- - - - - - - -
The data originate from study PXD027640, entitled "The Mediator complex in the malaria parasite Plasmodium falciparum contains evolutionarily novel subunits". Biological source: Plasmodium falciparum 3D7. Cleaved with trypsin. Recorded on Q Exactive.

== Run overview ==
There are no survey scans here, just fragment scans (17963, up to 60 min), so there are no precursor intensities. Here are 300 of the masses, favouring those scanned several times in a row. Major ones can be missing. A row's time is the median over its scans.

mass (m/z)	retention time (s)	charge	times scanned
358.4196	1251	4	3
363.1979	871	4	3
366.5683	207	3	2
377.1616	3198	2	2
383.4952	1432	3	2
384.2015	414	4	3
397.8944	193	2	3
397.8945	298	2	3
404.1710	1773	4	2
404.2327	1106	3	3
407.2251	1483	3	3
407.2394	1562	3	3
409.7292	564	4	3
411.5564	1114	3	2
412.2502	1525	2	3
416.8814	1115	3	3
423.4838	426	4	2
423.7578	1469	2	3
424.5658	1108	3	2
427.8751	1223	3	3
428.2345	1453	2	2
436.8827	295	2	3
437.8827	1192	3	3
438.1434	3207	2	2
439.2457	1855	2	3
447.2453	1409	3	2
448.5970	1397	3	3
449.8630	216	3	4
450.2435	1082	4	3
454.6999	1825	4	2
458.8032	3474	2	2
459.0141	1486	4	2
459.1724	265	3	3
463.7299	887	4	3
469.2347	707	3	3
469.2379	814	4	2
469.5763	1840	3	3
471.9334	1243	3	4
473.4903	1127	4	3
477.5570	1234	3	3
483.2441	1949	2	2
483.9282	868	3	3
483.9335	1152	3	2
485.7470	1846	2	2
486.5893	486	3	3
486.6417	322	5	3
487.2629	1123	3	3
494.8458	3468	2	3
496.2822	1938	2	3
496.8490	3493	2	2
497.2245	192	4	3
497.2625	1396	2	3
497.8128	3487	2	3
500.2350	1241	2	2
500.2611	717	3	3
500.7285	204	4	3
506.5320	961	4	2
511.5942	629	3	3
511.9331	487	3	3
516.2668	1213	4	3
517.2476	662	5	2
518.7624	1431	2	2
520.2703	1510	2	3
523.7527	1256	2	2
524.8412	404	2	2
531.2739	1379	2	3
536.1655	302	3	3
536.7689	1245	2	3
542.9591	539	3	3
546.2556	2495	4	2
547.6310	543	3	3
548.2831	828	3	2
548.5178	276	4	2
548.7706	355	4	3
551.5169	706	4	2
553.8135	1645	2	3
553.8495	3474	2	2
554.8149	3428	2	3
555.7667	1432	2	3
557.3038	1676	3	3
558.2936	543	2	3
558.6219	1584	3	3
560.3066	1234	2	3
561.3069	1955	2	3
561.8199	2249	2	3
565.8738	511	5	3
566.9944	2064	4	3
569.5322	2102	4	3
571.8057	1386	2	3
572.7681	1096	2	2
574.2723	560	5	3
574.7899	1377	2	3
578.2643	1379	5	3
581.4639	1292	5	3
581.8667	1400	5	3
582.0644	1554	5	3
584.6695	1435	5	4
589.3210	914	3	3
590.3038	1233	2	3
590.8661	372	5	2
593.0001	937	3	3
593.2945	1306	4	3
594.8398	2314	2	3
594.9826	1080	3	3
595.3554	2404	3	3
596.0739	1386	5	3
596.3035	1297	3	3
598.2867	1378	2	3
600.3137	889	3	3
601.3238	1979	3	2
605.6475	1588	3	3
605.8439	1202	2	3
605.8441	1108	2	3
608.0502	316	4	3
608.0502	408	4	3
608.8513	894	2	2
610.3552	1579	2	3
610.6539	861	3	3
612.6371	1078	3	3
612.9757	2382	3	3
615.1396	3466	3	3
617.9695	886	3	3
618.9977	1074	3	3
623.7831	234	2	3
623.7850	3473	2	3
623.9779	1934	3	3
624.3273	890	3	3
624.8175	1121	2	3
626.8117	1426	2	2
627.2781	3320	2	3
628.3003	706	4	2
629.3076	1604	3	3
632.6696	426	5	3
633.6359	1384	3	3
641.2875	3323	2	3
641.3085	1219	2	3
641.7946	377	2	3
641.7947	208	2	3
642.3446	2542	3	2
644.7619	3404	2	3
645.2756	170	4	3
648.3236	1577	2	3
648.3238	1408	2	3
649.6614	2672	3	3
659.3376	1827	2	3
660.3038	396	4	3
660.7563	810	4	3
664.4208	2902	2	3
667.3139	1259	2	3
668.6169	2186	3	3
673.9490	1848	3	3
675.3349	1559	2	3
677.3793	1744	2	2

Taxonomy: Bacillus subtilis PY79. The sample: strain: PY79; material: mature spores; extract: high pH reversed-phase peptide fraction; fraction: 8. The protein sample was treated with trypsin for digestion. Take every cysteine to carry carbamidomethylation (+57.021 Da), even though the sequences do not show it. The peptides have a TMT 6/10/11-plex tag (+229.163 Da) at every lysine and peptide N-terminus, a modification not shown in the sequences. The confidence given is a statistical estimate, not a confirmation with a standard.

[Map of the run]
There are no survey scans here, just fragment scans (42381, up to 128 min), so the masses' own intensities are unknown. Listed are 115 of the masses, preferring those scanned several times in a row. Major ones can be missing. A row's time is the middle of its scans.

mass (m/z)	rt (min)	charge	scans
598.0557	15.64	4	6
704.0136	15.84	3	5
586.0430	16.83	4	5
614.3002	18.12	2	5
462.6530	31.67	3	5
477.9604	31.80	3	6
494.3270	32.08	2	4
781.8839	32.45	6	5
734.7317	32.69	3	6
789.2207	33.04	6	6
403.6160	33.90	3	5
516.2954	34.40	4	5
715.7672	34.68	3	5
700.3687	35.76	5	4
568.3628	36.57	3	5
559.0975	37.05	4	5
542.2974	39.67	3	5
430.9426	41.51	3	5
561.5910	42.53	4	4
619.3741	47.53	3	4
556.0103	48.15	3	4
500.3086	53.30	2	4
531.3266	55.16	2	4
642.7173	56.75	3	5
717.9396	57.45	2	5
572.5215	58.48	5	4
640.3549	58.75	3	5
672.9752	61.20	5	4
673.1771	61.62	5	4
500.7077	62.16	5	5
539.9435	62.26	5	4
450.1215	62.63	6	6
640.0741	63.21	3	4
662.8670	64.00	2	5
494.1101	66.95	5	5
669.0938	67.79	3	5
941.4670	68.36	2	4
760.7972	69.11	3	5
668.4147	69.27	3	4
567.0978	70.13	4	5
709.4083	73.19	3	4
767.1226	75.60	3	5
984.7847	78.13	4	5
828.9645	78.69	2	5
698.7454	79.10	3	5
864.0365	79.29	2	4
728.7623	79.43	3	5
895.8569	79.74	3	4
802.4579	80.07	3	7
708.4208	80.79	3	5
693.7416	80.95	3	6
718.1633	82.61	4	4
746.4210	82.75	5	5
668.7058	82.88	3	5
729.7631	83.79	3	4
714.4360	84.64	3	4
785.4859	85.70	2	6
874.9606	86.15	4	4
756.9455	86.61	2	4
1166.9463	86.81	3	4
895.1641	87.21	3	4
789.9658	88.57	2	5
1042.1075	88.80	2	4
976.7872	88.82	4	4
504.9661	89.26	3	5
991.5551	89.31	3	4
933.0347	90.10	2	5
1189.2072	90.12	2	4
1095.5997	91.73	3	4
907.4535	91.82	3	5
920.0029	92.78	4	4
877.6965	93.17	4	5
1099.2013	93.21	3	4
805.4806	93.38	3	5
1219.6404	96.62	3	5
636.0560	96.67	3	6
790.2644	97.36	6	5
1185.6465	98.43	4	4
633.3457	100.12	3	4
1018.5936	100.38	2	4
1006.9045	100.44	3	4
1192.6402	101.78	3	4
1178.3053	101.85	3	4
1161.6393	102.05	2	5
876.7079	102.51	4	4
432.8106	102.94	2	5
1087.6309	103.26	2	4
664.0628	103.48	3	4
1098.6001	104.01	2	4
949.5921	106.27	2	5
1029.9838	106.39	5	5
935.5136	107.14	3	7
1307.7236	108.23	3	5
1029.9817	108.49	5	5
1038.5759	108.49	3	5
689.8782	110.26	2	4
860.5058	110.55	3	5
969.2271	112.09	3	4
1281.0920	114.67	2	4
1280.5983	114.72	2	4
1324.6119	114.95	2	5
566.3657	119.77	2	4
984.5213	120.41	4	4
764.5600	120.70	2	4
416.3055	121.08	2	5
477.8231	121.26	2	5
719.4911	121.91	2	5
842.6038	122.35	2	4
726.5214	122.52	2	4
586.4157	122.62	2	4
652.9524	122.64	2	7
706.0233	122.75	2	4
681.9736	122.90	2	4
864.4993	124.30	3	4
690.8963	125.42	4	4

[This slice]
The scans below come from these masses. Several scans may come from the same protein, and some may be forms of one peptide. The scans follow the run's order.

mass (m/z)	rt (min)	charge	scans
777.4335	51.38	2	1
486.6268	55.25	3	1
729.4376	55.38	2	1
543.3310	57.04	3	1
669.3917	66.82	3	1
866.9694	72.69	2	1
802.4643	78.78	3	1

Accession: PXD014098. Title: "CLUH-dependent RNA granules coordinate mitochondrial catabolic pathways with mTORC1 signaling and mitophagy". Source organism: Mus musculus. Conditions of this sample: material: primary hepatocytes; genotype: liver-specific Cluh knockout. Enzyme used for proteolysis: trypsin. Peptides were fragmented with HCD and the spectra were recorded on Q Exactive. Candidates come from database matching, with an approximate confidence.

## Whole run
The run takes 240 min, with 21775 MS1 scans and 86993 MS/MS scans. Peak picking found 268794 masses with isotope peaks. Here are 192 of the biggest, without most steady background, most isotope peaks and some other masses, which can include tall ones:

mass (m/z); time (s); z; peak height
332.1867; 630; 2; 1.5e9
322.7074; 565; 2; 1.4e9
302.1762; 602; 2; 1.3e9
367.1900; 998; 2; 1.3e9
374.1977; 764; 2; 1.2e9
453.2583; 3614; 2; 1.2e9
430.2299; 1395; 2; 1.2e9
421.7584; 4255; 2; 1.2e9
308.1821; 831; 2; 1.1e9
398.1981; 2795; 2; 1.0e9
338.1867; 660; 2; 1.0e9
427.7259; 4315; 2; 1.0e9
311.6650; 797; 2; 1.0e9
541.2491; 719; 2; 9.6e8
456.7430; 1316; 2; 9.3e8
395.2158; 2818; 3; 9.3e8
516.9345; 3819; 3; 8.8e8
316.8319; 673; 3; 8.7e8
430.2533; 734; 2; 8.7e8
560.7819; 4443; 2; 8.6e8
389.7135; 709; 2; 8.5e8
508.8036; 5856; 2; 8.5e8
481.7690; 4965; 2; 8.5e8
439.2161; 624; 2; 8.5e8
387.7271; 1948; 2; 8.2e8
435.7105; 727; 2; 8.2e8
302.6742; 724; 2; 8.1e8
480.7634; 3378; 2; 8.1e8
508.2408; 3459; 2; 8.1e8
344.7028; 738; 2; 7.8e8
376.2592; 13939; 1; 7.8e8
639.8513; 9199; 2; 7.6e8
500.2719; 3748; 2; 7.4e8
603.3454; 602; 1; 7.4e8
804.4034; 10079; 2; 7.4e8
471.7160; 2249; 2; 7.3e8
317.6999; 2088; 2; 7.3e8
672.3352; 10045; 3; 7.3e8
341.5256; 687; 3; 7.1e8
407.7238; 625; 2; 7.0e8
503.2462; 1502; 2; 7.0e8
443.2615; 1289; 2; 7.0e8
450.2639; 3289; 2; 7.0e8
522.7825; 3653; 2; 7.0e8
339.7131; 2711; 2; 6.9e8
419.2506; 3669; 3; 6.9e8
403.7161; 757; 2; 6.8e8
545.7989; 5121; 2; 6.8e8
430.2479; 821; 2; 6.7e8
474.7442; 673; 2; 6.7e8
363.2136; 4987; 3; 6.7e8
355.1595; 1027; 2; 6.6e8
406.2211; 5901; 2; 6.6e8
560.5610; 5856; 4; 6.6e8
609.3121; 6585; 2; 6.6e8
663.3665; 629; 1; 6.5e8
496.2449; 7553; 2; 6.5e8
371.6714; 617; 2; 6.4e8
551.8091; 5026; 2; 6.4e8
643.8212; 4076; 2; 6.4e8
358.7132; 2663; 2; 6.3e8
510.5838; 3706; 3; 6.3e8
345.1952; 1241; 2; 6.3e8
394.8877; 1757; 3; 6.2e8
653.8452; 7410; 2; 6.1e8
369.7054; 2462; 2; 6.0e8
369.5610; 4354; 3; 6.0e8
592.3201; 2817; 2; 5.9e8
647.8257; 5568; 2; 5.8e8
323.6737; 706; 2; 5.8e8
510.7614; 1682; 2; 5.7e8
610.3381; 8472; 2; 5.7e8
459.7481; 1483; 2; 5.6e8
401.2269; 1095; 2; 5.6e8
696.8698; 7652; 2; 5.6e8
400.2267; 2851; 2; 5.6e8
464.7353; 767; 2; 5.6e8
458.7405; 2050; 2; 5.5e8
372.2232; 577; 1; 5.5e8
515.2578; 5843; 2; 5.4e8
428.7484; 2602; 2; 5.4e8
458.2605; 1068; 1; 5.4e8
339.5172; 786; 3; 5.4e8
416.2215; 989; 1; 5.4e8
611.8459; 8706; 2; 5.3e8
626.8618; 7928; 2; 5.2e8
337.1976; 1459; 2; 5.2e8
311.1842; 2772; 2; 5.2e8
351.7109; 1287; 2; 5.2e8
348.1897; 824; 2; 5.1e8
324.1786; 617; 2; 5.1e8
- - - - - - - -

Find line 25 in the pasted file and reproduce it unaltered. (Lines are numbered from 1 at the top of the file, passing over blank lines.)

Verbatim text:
428.2345	1453	2	2